The distinguished poet and playwright brings her six-volume cycle of memoirs to a close.
Angelou (Even the Stars Look Lonesome, 1997, etc.) is today among the best-known African-American writers at work—a celebrity, even, thanks to appearances at Bill Clinton’s first inauguration, on Sesame Street, and in various Oprah Winfrey productions. But at the beginning of this slender memoir, written with trademark irony and gentle indignation (“Black females, for the most part, know by the time they are ten years old that the world is not much concerned with the quality of their lives or even their lives at all”), she has yet to attain all that. Instead, in the year 1964, we find Angelou in her late 30s, preparing after four years to leave Ghana and the smooth-talking African who’s been courting her. She’s going home to take on a job as a writer and organizer for Malcolm X. That comes to an end with Malcolm’s assassination, which shakes Angelou to the core: “If a group of racists had waylaid Malcolm, killed him in the dark,” she writes, “I might have accepted his death more easily. But he was killed by black people as he spoke to black people about a better future for black people and in the presence of his family.” Moving back and forth from New York to Los Angeles with stops in between, Angelou spends the ’60s in the company of such leaders and writers as Martin Luther King Jr. and James Baldwin, both of whom she portrays respectfully and affectionately. Along the way, she discovers her voice as a writer. In a nice structural turn, her autobiographical cycle ends where it began, with the first sentence of the now-classic I Know Why the Caged Bird Sings.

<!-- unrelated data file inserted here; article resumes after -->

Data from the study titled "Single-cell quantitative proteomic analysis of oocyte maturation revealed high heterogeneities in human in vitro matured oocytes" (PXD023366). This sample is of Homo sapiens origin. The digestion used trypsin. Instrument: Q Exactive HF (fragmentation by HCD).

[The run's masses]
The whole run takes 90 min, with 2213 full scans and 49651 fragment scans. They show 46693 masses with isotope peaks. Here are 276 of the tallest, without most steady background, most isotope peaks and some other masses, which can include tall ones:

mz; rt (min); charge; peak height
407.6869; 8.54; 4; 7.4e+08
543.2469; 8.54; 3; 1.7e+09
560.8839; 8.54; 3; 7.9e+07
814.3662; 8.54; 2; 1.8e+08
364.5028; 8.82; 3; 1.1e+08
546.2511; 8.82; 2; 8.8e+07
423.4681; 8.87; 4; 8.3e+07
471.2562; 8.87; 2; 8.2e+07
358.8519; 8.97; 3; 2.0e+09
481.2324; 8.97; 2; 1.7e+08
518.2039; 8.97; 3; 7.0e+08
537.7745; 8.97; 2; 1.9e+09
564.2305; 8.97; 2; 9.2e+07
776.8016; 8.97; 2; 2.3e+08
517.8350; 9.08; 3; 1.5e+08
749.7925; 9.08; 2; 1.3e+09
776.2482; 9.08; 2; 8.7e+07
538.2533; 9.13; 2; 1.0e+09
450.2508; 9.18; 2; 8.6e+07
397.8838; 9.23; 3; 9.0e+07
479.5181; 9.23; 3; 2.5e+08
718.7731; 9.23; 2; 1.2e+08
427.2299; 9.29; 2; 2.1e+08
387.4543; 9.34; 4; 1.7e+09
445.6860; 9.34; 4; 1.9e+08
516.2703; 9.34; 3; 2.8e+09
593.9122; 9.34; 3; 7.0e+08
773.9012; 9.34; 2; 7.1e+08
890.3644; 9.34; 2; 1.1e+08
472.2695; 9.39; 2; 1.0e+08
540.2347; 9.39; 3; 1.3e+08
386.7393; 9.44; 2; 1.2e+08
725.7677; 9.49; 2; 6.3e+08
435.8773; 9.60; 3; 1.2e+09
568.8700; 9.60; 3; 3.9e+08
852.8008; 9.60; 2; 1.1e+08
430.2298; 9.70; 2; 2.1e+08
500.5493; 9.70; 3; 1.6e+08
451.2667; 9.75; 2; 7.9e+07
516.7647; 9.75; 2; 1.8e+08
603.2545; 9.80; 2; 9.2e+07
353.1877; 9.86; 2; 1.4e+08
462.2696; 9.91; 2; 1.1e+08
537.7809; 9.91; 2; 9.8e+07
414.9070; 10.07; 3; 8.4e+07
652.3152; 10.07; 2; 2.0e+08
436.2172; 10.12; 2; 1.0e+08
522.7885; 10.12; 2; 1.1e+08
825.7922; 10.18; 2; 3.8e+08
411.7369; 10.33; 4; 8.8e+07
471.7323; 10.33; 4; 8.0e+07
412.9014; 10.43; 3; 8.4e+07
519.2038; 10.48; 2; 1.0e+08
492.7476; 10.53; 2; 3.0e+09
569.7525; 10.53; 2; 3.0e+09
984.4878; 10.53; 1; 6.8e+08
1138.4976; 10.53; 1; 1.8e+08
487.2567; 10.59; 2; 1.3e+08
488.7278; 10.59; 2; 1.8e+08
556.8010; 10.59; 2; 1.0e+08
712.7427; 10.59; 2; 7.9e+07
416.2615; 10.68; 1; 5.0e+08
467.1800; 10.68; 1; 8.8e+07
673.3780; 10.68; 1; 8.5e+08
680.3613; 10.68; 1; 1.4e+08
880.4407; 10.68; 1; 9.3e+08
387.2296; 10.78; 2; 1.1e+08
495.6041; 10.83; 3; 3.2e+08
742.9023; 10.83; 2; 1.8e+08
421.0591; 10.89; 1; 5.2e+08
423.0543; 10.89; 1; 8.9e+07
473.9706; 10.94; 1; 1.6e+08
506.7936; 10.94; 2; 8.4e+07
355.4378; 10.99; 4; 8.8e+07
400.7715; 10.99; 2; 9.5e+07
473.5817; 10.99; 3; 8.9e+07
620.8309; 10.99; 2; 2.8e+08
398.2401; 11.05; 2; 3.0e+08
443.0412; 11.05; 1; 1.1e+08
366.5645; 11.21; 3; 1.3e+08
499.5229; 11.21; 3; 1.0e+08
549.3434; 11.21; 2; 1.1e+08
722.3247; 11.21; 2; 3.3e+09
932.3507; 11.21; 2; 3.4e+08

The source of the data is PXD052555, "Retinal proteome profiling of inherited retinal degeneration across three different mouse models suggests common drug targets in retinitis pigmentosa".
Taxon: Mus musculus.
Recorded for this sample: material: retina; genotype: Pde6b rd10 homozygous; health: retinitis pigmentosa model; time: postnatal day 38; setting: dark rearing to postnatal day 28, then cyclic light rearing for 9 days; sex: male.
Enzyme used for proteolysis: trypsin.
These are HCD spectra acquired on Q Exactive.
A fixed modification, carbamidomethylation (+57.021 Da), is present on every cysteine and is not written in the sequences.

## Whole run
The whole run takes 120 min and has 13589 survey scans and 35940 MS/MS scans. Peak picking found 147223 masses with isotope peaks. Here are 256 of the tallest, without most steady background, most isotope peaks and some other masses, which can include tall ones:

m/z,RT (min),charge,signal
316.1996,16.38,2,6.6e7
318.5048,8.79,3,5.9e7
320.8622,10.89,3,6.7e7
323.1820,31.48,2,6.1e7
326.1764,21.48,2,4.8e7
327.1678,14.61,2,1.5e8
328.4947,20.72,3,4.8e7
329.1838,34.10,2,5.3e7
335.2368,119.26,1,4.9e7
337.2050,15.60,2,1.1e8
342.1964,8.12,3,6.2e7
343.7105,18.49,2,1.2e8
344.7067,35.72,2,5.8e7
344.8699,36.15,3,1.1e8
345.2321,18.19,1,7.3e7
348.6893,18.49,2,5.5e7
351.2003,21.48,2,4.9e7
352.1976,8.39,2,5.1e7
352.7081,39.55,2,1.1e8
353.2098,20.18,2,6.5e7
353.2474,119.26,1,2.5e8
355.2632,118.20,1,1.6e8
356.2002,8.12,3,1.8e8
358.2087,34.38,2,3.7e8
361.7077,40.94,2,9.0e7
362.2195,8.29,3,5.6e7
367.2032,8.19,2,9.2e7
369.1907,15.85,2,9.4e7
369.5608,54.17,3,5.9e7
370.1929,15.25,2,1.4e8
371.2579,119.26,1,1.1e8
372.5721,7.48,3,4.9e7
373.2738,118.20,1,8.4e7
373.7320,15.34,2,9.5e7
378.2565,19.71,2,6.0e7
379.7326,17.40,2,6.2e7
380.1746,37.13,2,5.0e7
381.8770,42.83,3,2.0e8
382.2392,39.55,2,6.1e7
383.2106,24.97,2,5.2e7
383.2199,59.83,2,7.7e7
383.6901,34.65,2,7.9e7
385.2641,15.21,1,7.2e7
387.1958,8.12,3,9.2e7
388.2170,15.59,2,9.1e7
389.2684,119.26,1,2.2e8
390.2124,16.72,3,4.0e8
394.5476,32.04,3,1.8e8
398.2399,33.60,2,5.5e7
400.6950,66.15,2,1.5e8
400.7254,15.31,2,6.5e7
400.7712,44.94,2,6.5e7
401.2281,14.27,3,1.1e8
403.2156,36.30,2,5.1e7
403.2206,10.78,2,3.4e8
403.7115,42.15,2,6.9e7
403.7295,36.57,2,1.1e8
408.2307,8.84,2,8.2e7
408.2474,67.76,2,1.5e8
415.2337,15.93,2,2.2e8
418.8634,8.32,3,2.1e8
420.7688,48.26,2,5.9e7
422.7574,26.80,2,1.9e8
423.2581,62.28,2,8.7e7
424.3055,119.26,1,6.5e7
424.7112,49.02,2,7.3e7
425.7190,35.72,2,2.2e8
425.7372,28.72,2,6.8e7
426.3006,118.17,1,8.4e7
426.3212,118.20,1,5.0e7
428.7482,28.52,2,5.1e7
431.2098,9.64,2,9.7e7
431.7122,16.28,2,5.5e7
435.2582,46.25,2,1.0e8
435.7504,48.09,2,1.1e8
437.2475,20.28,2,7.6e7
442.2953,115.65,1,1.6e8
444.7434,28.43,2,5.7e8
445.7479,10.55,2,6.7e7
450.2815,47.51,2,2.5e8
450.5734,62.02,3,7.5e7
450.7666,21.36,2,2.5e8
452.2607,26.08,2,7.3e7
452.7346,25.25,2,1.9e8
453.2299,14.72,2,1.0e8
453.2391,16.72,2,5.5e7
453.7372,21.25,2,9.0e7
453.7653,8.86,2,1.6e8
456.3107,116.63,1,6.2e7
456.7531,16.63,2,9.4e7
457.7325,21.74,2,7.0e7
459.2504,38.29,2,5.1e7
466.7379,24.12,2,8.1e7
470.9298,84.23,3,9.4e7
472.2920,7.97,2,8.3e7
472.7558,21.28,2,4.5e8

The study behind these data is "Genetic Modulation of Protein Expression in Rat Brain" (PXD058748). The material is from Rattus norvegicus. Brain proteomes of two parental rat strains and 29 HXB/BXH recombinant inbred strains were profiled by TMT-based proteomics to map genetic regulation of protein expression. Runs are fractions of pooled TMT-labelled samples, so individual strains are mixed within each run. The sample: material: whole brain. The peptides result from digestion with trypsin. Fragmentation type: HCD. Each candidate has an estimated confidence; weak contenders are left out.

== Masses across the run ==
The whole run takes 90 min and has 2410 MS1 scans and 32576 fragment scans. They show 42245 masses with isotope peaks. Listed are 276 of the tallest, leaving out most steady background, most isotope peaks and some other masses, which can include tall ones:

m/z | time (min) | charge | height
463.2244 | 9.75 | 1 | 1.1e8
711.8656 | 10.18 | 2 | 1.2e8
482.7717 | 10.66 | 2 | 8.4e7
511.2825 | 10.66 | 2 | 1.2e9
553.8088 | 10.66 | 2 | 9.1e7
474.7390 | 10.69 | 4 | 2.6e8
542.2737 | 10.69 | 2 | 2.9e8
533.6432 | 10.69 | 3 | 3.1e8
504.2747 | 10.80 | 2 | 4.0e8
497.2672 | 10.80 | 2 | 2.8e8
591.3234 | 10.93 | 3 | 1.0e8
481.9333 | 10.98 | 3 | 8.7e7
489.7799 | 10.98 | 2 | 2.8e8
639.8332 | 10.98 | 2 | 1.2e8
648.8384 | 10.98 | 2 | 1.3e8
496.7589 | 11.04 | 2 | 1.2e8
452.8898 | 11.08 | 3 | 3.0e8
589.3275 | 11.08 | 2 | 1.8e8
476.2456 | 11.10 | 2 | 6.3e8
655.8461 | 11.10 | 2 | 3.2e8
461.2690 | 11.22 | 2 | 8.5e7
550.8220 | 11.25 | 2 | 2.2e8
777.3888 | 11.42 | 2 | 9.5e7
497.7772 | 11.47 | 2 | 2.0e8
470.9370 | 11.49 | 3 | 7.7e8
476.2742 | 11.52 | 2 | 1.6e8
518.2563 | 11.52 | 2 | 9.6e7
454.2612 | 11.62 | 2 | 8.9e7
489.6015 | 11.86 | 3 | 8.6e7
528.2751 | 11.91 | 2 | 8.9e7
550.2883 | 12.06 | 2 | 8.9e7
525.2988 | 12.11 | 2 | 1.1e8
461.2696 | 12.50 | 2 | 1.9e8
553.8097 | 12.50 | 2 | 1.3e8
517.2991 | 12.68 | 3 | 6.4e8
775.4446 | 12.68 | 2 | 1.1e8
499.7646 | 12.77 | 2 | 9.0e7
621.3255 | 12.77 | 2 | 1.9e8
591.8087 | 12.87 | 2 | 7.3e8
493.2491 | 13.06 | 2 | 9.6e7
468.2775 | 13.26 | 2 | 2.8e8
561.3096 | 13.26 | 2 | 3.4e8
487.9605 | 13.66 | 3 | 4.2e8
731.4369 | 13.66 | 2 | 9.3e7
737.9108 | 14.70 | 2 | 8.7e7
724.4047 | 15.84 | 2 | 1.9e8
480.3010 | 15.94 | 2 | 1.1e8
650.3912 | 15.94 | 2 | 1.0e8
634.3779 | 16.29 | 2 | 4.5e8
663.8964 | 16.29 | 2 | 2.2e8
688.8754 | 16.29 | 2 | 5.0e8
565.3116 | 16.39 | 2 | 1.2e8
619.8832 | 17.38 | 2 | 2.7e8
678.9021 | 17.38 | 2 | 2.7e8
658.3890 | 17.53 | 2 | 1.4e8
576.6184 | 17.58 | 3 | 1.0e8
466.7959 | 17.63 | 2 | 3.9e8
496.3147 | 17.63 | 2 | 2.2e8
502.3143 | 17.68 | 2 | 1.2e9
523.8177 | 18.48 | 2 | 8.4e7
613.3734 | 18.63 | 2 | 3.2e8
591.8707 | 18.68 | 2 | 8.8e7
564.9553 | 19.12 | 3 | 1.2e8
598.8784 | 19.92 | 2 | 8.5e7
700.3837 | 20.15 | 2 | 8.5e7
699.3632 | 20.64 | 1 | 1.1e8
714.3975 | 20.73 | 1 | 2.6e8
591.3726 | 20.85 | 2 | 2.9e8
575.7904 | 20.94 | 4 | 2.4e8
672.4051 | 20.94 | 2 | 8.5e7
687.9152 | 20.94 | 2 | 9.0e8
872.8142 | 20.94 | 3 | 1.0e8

Alternately elegiac, meditative, and humorous, a book to savor and remember.